Let me give an example of what I mean by this in a scene from Bound to Tradition Book 1: The Dream:
[Erik, a Swedish industrialist, has come to the Luoland village to ask Grandfather Solomon for the hand of Khira, Solomon’s granddaughter. But Erik is also time-conscious as a businessman and Westerner, while Solomon is the laidback African granddad and wants to figuratively converse about the entire human history and the animal kingdom if need be, before coming to the point – because in his culture that is the polite etiquette. In Erik’s culture, however, time is money, so he has no time for shillyshallying and wants to come straight to the point. Having done his cultural homework on Solomon’s mindset, Erik knows that the only way to move things quickly forward is to provoke Solomon’s anger and make the old man want to be rid of him soonest.]
<<Presently Doreena, the latest of Solomon’s young brides, brought in spiced tea made from half goat milk half water with freshly pounded ginger. A special treat in Luoland. She demurely served the guests after a general verbal greeting. When Erik sipped his tea, it was so sweet he could hardly drink it. And here was Dory, the family’s number one beauty. He snatched the golden opportunity. Disregarding his host, he addressed the man’s wife directly and in front of Solomon, in Kiswahili - and thus eliminating Samuel's interpreter role as well.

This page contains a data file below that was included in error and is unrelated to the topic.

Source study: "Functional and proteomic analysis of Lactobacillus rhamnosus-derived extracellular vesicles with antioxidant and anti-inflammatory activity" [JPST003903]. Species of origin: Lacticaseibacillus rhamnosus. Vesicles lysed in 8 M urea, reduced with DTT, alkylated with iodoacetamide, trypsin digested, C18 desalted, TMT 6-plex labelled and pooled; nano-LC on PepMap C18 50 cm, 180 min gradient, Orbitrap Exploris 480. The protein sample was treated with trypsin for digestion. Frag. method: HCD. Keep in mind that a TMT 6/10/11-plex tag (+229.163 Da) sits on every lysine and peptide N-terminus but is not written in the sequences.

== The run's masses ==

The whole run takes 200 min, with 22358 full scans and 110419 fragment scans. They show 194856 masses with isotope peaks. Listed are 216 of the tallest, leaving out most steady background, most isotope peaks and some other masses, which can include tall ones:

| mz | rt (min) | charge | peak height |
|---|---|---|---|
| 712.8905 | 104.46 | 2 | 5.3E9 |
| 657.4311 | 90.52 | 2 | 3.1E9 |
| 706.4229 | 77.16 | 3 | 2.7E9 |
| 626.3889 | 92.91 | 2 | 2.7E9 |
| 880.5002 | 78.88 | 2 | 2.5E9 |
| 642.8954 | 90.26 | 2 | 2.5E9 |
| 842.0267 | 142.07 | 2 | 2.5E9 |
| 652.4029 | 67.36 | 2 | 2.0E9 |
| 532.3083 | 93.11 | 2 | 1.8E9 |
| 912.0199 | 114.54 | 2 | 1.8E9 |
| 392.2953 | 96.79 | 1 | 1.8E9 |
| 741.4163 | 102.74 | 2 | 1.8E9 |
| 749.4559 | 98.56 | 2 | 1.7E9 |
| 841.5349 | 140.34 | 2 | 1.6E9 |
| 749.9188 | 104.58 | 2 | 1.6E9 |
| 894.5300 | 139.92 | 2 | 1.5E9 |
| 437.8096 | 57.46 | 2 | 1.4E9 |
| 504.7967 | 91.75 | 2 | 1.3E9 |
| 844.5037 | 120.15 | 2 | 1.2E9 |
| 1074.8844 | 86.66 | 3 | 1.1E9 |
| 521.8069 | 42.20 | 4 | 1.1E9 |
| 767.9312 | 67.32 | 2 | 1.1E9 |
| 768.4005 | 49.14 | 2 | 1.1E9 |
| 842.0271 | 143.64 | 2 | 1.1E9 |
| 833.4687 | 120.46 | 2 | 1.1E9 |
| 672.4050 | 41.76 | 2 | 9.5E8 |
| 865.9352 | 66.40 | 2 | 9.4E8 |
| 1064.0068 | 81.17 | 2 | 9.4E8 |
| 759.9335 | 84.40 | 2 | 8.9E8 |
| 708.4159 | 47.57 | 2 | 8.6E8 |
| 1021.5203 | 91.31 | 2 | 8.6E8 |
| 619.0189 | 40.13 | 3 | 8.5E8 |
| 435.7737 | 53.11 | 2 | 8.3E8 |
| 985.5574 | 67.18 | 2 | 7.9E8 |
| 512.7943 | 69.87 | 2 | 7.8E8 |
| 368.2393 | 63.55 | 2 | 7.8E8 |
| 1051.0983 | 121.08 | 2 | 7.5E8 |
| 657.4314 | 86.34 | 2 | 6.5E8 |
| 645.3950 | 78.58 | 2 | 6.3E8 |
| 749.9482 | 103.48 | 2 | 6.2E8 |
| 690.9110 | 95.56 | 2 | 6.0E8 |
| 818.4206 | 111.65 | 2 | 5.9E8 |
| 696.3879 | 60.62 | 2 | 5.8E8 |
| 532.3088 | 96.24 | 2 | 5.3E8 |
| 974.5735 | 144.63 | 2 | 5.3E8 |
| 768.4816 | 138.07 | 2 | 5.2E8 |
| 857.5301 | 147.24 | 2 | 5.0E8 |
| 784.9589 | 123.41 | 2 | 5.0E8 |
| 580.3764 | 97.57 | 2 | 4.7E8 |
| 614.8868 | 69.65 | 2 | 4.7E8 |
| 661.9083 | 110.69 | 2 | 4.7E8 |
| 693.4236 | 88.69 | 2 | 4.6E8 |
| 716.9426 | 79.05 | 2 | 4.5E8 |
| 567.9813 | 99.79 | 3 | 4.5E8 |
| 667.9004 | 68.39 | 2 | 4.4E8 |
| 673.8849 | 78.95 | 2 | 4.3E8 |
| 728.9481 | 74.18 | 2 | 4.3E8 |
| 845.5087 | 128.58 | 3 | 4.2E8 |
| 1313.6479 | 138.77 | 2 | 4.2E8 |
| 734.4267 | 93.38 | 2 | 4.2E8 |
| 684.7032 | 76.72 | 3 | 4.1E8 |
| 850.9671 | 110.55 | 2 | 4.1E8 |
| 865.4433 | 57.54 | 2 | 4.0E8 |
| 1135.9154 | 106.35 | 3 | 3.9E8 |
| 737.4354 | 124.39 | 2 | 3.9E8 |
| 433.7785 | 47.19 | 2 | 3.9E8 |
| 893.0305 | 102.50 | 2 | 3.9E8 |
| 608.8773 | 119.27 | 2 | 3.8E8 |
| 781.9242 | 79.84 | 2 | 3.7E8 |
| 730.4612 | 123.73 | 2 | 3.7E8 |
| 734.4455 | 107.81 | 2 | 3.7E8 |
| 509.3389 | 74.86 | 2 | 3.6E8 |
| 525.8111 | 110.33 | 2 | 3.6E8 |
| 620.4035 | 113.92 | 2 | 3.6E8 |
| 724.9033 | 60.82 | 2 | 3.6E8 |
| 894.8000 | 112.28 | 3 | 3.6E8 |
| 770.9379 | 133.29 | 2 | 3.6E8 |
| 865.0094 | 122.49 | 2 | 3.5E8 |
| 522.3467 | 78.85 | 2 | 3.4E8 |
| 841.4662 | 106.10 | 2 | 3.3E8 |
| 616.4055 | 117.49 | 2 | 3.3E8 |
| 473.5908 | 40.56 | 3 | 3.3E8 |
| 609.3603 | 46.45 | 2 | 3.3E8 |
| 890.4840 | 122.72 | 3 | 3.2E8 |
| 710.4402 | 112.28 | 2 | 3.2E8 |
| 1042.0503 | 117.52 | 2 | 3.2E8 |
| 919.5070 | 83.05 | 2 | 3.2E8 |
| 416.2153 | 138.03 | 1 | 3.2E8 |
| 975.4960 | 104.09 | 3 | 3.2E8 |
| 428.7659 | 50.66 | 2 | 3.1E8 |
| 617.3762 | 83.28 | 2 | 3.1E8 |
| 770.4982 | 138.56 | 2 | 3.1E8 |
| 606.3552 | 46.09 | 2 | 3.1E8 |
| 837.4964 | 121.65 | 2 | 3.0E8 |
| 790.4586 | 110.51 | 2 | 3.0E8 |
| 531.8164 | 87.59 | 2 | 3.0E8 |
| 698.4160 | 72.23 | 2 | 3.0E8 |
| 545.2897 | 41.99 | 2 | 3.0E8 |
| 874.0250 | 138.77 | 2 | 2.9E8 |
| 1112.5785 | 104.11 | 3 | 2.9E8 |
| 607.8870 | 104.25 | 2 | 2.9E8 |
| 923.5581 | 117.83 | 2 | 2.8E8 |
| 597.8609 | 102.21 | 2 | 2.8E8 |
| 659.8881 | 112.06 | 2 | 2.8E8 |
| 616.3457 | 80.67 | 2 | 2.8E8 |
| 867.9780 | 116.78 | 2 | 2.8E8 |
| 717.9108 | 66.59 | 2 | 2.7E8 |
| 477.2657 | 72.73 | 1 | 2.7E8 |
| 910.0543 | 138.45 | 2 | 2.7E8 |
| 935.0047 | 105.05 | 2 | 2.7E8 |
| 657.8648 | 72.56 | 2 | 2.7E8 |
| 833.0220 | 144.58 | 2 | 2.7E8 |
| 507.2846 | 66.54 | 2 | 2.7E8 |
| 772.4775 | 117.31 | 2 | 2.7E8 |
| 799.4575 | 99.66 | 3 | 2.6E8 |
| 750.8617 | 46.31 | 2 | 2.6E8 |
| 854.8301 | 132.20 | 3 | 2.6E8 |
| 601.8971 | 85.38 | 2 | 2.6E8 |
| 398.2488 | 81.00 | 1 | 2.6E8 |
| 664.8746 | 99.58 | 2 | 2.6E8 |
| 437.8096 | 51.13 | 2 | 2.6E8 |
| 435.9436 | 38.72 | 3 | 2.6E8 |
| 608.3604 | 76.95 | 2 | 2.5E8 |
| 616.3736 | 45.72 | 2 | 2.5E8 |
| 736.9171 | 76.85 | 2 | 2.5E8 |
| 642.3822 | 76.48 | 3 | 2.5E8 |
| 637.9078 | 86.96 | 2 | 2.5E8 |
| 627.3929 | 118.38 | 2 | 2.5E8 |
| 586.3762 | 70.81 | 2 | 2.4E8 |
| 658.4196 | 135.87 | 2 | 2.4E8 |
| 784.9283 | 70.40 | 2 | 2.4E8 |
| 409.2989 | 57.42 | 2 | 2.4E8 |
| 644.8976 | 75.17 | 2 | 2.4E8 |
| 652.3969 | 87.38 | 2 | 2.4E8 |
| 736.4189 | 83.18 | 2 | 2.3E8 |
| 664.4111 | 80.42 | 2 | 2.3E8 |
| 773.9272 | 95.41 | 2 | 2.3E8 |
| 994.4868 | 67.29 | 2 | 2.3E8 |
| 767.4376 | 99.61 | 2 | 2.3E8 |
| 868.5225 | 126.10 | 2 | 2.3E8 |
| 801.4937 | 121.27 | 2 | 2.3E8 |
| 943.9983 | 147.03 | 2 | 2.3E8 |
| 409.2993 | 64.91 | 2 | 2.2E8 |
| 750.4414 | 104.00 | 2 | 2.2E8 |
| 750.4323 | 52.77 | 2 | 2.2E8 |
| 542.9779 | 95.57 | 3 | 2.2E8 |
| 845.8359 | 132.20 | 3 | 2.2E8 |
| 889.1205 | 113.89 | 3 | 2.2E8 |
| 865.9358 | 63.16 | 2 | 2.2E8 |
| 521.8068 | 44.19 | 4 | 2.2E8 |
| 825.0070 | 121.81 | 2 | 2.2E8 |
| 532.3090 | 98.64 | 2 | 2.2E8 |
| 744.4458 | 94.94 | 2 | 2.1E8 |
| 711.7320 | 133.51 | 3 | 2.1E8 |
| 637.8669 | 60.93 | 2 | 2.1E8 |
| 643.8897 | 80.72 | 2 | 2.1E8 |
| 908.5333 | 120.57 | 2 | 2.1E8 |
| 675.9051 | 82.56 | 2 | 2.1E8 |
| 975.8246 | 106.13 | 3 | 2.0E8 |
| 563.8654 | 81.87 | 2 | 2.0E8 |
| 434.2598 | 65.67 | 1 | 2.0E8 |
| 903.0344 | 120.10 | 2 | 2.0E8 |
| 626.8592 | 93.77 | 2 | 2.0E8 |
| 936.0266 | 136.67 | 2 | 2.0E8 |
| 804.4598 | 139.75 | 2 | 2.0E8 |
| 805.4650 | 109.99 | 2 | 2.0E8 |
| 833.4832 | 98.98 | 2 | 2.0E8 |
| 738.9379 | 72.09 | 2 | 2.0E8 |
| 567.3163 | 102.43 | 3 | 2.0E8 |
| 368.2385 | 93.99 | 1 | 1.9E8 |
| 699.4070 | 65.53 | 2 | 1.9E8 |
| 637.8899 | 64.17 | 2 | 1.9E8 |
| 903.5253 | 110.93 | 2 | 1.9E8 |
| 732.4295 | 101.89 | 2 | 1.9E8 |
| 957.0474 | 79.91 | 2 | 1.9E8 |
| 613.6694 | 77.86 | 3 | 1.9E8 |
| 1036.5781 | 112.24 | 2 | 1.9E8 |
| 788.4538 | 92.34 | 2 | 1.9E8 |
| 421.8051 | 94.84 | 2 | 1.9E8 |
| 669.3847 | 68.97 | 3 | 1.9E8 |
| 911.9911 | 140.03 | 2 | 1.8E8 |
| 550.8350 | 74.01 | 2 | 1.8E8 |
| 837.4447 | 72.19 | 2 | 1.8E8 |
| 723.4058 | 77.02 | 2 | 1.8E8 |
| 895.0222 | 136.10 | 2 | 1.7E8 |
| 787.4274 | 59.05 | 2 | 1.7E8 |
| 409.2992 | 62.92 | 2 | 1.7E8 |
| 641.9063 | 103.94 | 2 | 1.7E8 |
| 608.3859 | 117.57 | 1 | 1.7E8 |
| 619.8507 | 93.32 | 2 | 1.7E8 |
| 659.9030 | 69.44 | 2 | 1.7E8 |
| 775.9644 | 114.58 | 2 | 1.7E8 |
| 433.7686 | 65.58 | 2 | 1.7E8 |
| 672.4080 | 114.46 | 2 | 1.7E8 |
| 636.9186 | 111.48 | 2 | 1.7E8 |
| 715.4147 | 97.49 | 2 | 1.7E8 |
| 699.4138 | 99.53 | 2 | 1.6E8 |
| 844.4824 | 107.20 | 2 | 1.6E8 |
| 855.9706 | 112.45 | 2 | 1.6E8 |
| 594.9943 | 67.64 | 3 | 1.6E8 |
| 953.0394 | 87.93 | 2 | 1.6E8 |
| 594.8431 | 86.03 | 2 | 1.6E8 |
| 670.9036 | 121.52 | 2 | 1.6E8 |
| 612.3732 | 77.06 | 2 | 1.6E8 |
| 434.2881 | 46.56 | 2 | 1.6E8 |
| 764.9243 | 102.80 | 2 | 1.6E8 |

“The tea is too sweet, too sugary for me. Make me some fresh one and without any sugar.”
This one was straight out of Freud’s centrefold. Doreena sweetly smiled and apologised to her husband, not to Erik, and hurried off to make the tea.
“You have a very pretty wife. I almost envy you,” Erik twisted the knife in the wound, grinning.
It was enough for Solomon. Who did this jamwa think he was, arriving unannounced like the uncultured creature he was and now being liberal with his barbarism even to his own wife, ordering her in his own house right under his tongue? Did he feed, house and sleep with her for him? Well and they were indeed half-humans, and this one was of the half-plant variety, judging by the colour of his hair and eyes. They have ears but they never hear correctly. And with these strange-coloured animal eyes that kept shifting hues like the composure of a greedy courtesan or a faithless wife, stories from the Old Wise Ones say they never see anything like human beings should. They say one thing and do another, or do one thing and say another.